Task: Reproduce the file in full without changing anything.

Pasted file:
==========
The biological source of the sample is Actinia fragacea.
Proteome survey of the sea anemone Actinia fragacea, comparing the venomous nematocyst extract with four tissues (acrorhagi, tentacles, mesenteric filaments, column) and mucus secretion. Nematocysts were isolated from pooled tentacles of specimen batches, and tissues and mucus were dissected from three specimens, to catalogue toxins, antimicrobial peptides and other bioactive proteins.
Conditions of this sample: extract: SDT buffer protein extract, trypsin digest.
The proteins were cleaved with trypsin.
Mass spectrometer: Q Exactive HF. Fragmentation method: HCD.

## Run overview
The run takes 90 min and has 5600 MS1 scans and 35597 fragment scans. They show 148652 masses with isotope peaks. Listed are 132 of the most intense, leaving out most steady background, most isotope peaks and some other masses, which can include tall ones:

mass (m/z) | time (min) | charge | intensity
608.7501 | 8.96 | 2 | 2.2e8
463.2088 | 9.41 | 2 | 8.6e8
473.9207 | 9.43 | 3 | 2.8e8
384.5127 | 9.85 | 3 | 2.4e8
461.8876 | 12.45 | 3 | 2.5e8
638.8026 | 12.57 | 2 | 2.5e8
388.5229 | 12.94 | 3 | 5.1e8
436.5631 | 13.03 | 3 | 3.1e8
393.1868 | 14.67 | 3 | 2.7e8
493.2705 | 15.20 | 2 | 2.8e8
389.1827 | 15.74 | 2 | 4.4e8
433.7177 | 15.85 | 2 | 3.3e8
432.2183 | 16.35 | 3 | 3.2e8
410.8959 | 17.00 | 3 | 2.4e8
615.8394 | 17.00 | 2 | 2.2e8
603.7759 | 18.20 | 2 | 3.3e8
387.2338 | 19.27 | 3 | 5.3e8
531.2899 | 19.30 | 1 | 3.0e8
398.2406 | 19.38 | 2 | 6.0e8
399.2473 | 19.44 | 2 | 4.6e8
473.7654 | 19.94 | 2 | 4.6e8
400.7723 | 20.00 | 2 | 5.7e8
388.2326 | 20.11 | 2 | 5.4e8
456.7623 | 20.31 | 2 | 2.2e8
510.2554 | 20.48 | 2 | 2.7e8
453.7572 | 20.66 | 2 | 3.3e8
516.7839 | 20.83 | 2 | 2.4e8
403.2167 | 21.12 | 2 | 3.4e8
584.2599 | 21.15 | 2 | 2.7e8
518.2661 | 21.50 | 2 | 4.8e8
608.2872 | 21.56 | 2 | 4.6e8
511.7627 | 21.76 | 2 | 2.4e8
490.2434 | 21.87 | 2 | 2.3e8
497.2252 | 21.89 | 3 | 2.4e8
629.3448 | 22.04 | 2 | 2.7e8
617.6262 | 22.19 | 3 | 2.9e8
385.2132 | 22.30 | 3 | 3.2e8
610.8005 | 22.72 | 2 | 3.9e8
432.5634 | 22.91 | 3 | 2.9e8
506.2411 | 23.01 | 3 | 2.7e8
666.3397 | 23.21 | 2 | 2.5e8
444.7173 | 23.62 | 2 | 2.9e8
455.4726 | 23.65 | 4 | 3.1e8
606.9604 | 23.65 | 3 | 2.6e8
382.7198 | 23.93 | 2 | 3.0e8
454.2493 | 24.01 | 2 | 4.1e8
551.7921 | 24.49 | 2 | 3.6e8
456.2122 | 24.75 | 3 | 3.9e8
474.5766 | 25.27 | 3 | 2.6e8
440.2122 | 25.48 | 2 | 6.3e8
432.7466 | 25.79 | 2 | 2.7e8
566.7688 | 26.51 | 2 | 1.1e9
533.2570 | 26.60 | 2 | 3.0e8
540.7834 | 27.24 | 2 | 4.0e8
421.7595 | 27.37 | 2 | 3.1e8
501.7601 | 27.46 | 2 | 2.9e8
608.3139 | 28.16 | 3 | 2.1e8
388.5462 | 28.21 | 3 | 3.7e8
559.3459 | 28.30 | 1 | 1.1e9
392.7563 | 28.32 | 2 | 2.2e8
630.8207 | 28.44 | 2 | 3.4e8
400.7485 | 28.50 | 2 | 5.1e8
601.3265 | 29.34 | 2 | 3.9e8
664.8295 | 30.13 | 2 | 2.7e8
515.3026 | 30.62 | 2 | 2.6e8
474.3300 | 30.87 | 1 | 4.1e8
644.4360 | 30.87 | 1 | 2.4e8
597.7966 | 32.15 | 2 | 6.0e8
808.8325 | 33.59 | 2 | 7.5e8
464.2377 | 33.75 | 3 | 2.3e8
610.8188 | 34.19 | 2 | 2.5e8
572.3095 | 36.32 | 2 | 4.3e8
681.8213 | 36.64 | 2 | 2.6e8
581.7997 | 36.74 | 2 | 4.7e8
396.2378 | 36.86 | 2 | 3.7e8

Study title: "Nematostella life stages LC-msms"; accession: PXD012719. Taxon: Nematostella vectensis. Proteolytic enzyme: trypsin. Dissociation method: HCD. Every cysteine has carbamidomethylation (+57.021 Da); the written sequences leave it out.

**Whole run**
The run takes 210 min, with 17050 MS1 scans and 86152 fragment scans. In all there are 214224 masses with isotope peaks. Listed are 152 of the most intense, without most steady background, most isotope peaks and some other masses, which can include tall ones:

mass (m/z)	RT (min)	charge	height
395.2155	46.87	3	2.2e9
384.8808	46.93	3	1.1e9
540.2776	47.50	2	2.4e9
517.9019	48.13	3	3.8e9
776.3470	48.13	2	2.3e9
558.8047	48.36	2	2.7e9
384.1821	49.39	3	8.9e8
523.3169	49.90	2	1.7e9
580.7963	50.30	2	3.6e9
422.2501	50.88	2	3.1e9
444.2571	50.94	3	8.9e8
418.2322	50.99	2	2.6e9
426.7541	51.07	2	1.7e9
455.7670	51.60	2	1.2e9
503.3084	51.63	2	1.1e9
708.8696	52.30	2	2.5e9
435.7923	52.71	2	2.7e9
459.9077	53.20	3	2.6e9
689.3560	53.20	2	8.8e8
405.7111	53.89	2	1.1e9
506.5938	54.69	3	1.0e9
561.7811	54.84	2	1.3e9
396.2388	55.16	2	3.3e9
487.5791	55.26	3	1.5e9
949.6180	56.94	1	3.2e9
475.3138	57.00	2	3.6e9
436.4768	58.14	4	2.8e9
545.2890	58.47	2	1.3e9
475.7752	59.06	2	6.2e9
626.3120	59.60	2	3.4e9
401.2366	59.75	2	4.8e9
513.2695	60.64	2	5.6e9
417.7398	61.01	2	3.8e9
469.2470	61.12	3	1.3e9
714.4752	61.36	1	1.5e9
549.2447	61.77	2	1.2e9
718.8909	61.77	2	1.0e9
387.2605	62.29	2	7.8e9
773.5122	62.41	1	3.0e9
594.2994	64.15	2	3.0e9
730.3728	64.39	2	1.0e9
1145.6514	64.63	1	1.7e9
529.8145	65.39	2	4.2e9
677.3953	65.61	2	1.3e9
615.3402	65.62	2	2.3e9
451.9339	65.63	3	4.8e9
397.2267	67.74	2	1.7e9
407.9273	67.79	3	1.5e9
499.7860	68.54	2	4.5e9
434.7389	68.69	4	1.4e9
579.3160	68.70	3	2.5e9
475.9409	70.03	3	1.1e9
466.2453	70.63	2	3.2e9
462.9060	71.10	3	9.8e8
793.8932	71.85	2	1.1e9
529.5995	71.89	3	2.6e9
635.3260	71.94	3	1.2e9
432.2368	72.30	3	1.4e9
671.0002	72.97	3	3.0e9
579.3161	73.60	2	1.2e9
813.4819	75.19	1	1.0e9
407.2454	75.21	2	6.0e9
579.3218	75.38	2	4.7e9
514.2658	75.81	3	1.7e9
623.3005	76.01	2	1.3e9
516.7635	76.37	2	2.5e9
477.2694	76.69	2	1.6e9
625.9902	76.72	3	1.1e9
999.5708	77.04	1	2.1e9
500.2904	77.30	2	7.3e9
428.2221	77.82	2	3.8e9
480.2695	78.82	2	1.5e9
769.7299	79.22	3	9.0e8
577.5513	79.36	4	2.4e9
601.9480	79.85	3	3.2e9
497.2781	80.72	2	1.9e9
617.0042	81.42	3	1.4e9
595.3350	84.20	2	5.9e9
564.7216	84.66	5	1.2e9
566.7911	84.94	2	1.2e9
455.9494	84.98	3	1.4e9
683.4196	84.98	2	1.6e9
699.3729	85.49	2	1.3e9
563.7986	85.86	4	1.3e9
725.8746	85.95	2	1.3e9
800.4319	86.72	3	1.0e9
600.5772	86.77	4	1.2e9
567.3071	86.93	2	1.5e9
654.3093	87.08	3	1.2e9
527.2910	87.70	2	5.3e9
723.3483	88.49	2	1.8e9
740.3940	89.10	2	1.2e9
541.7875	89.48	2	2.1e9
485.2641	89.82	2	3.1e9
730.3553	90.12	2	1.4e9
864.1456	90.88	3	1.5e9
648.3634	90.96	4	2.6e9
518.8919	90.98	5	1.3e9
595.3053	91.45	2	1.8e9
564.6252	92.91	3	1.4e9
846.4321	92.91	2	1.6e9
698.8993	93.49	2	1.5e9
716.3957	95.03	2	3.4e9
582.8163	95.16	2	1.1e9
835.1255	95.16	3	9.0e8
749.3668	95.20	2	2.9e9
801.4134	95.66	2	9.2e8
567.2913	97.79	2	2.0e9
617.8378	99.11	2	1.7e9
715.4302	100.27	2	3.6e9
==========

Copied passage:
The biological source of the sample is Actinia fragacea.
Proteome survey of the sea anemone Actinia fragacea, comparing the venomous nematocyst extract with four tissues (acrorhagi, tentacles, mesenteric filaments, column) and mucus secretion. Nematocysts were isolated from pooled tentacles of specimen batches, and tissues and mucus were dissected from three specimens, to catalogue toxins, antimicrobial peptides and other bioactive proteins.
Conditions of this sample: extract: SDT buffer protein extract, trypsin digest.
The proteins were cleaved with trypsin.
Mass spectrometer: Q Exactive HF. Fragmentation method: HCD.

## Run overview
The run takes 90 min and has 5600 MS1 scans and 35597 fragment scans. They show 148652 masses with isotope peaks. Listed are 132 of the most intense, leaving out most steady background, most isotope peaks and some other masses, which can include tall ones:

mass (m/z) | time (min) | charge | intensity
608.7501 | 8.96 | 2 | 2.2e8
463.2088 | 9.41 | 2 | 8.6e8
473.9207 | 9.43 | 3 | 2.8e8
384.5127 | 9.85 | 3 | 2.4e8
461.8876 | 12.45 | 3 | 2.5e8
638.8026 | 12.57 | 2 | 2.5e8
388.5229 | 12.94 | 3 | 5.1e8
436.5631 | 13.03 | 3 | 3.1e8
393.1868 | 14.67 | 3 | 2.7e8
493.2705 | 15.20 | 2 | 2.8e8
389.1827 | 15.74 | 2 | 4.4e8
433.7177 | 15.85 | 2 | 3.3e8
432.2183 | 16.35 | 3 | 3.2e8
410.8959 | 17.00 | 3 | 2.4e8
615.8394 | 17.00 | 2 | 2.2e8
603.7759 | 18.20 | 2 | 3.3e8
387.2338 | 19.27 | 3 | 5.3e8
531.2899 | 19.30 | 1 | 3.0e8
398.2406 | 19.38 | 2 | 6.0e8
399.2473 | 19.44 | 2 | 4.6e8
473.7654 | 19.94 | 2 | 4.6e8
400.7723 | 20.00 | 2 | 5.7e8
388.2326 | 20.11 | 2 | 5.4e8
456.7623 | 20.31 | 2 | 2.2e8
510.2554 | 20.48 | 2 | 2.7e8
453.7572 | 20.66 | 2 | 3.3e8
516.7839 | 20.83 | 2 | 2.4e8
403.2167 | 21.12 | 2 | 3.4e8
584.2599 | 21.15 | 2 | 2.7e8
518.2661 | 21.50 | 2 | 4.8e8
608.2872 | 21.56 | 2 | 4.6e8
511.7627 | 21.76 | 2 | 2.4e8
490.2434 | 21.87 | 2 | 2.3e8
497.2252 | 21.89 | 3 | 2.4e8
629.3448 | 22.04 | 2 | 2.7e8
617.6262 | 22.19 | 3 | 2.9e8
385.2132 | 22.30 | 3 | 3.2e8
610.8005 | 22.72 | 2 | 3.9e8
432.5634 | 22.91 | 3 | 2.9e8
506.2411 | 23.01 | 3 | 2.7e8
666.3397 | 23.21 | 2 | 2.5e8
444.7173 | 23.62 | 2 | 2.9e8
455.4726 | 23.65 | 4 | 3.1e8
606.9604 | 23.65 | 3 | 2.6e8
382.7198 | 23.93 | 2 | 3.0e8
454.2493 | 24.01 | 2 | 4.1e8
551.7921 | 24.49 | 2 | 3.6e8
456.2122 | 24.75 | 3 | 3.9e8
474.5766 | 25.27 | 3 | 2.6e8
440.2122 | 25.48 | 2 | 6.3e8
432.7466 | 25.79 | 2 | 2.7e8
566.7688 | 26.51 | 2 | 1.1e9
533.2570 | 26.60 | 2 | 3.0e8
540.7834 | 27.24 | 2 | 4.0e8
421.7595 | 27.37 | 2 | 3.1e8
501.7601 | 27.46 | 2 | 2.9e8
608.3139 | 28.16 | 3 | 2.1e8
388.5462 | 28.21 | 3 | 3.7e8
559.3459 | 28.30 | 1 | 1.1e9
392.7563 | 28.32 | 2 | 2.2e8
630.8207 | 28.44 | 2 | 3.4e8
400.7485 | 28.50 | 2 | 5.1e8
601.3265 | 29.34 | 2 | 3.9e8
664.8295 | 30.13 | 2 | 2.7e8
515.3026 | 30.62 | 2 | 2.6e8
474.3300 | 30.87 | 1 | 4.1e8
644.4360 | 30.87 | 1 | 2.4e8
597.7966 | 32.15 | 2 | 6.0e8
808.8325 | 33.59 | 2 | 7.5e8
464.2377 | 33.75 | 3 | 2.3e8
610.8188 | 34.19 | 2 | 2.5e8
572.3095 | 36.32 | 2 | 4.3e8
681.8213 | 36.64 | 2 | 2.6e8
581.7997 | 36.74 | 2 | 4.7e8
396.2378 | 36.86 | 2 | 3.7e8

Study title: "Nematostella life stages LC-msms"; accession: PXD012719. Taxon: Nematostella vectensis. Proteolytic enzyme: trypsin. Dissociation method: HCD. Every cysteine has carbamidomethylation (+57.021 Da); the written sequences leave it out.

**Whole run**
The run takes 210 min, with 17050 MS1 scans and 86152 fragment scans. In all there are 214224 masses with isotope peaks. Listed are 152 of the most intense, without most steady background, most isotope peaks and some other masses, which can include tall ones:

mass (m/z)	RT (min)	charge	height
395.2155	46.87	3	2.2e9
384.8808	46.93	3	1.1e9
540.2776	47.50	2	2.4e9
517.9019	48.13	3	3.8e9
776.3470	48.13	2	2.3e9
558.8047	48.36	2	2.7e9
384.1821	49.39	3	8.9e8
523.3169	49.90	2	1.7e9
580.7963	50.30	2	3.6e9
422.2501	50.88	2	3.1e9
444.2571	50.94	3	8.9e8
418.2322	50.99	2	2.6e9
426.7541	51.07	2	1.7e9
455.7670	51.60	2	1.2e9
503.3084	51.63	2	1.1e9
708.8696	52.30	2	2.5e9
435.7923	52.71	2	2.7e9
459.9077	53.20	3	2.6e9
689.3560	53.20	2	8.8e8
405.7111	53.89	2	1.1e9
506.5938	54.69	3	1.0e9
561.7811	54.84	2	1.3e9
396.2388	55.16	2	3.3e9
487.5791	55.26	3	1.5e9
949.6180	56.94	1	3.2e9
475.3138	57.00	2	3.6e9
436.4768	58.14	4	2.8e9
545.2890	58.47	2	1.3e9
475.7752	59.06	2	6.2e9
626.3120	59.60	2	3.4e9
401.2366	59.75	2	4.8e9
513.2695	60.64	2	5.6e9
417.7398	61.01	2	3.8e9
469.2470	61.12	3	1.3e9
714.4752	61.36	1	1.5e9
549.2447	61.77	2	1.2e9
718.8909	61.77	2	1.0e9
387.2605	62.29	2	7.8e9
773.5122	62.41	1	3.0e9
594.2994	64.15	2	3.0e9
730.3728	64.39	2	1.0e9
1145.6514	64.63	1	1.7e9
529.8145	65.39	2	4.2e9
677.3953	65.61	2	1.3e9
615.3402	65.62	2	2.3e9
451.9339	65.63	3	4.8e9
397.2267	67.74	2	1.7e9
407.9273	67.79	3	1.5e9
499.7860	68.54	2	4.5e9
434.7389	68.69	4	1.4e9
579.3160	68.70	3	2.5e9
475.9409	70.03	3	1.1e9
466.2453	70.63	2	3.2e9
462.9060	71.10	3	9.8e8
793.8932	71.85	2	1.1e9
529.5995	71.89	3	2.6e9
635.3260	71.94	3	1.2e9
432.2368	72.30	3	1.4e9
671.0002	72.97	3	3.0e9
579.3161	73.60	2	1.2e9
813.4819	75.19	1	1.0e9
407.2454	75.21	2	6.0e9
579.3218	75.38	2	4.7e9
514.2658	75.81	3	1.7e9
623.3005	76.01	2	1.3e9
516.7635	76.37	2	2.5e9
477.2694	76.69	2	1.6e9
625.9902	76.72	3	1.1e9
999.5708	77.04	1	2.1e9
500.2904	77.30	2	7.3e9
428.2221	77.82	2	3.8e9
480.2695	78.82	2	1.5e9
769.7299	79.22	3	9.0e8
577.5513	79.36	4	2.4e9
601.9480	79.85	3	3.2e9
497.2781	80.72	2	1.9e9
617.0042	81.42	3	1.4e9
595.3350	84.20	2	5.9e9
564.7216	84.66	5	1.2e9
566.7911	84.94	2	1.2e9
455.9494	84.98	3	1.4e9
683.4196	84.98	2	1.6e9
699.3729	85.49	2	1.3e9
563.7986	85.86	4	1.3e9
725.8746	85.95	2	1.3e9
800.4319	86.72	3	1.0e9
600.5772	86.77	4	1.2e9
567.3071	86.93	2	1.5e9
654.3093	87.08	3	1.2e9
527.2910	87.70	2	5.3e9
723.3483	88.49	2	1.8e9
740.3940	89.10	2	1.2e9
541.7875	89.48	2	2.1e9
485.2641	89.82	2	3.1e9
730.3553	90.12	2	1.4e9
864.1456	90.88	3	1.5e9
648.3634	90.96	4	2.6e9
518.8919	90.98	5	1.3e9
595.3053	91.45	2	1.8e9
564.6252	92.91	3	1.4e9
846.4321	92.91	2	1.6e9
698.8993	93.49	2	1.5e9
716.3957	95.03	2	3.4e9
582.8163	95.16	2	1.1e9
835.1255	95.16	3	9.0e8
749.3668	95.20	2	2.9e9
801.4134	95.66	2	9.2e8
567.2913	97.79	2	2.0e9
617.8378	99.11	2	1.7e9
715.4302	100.27	2	3.6e9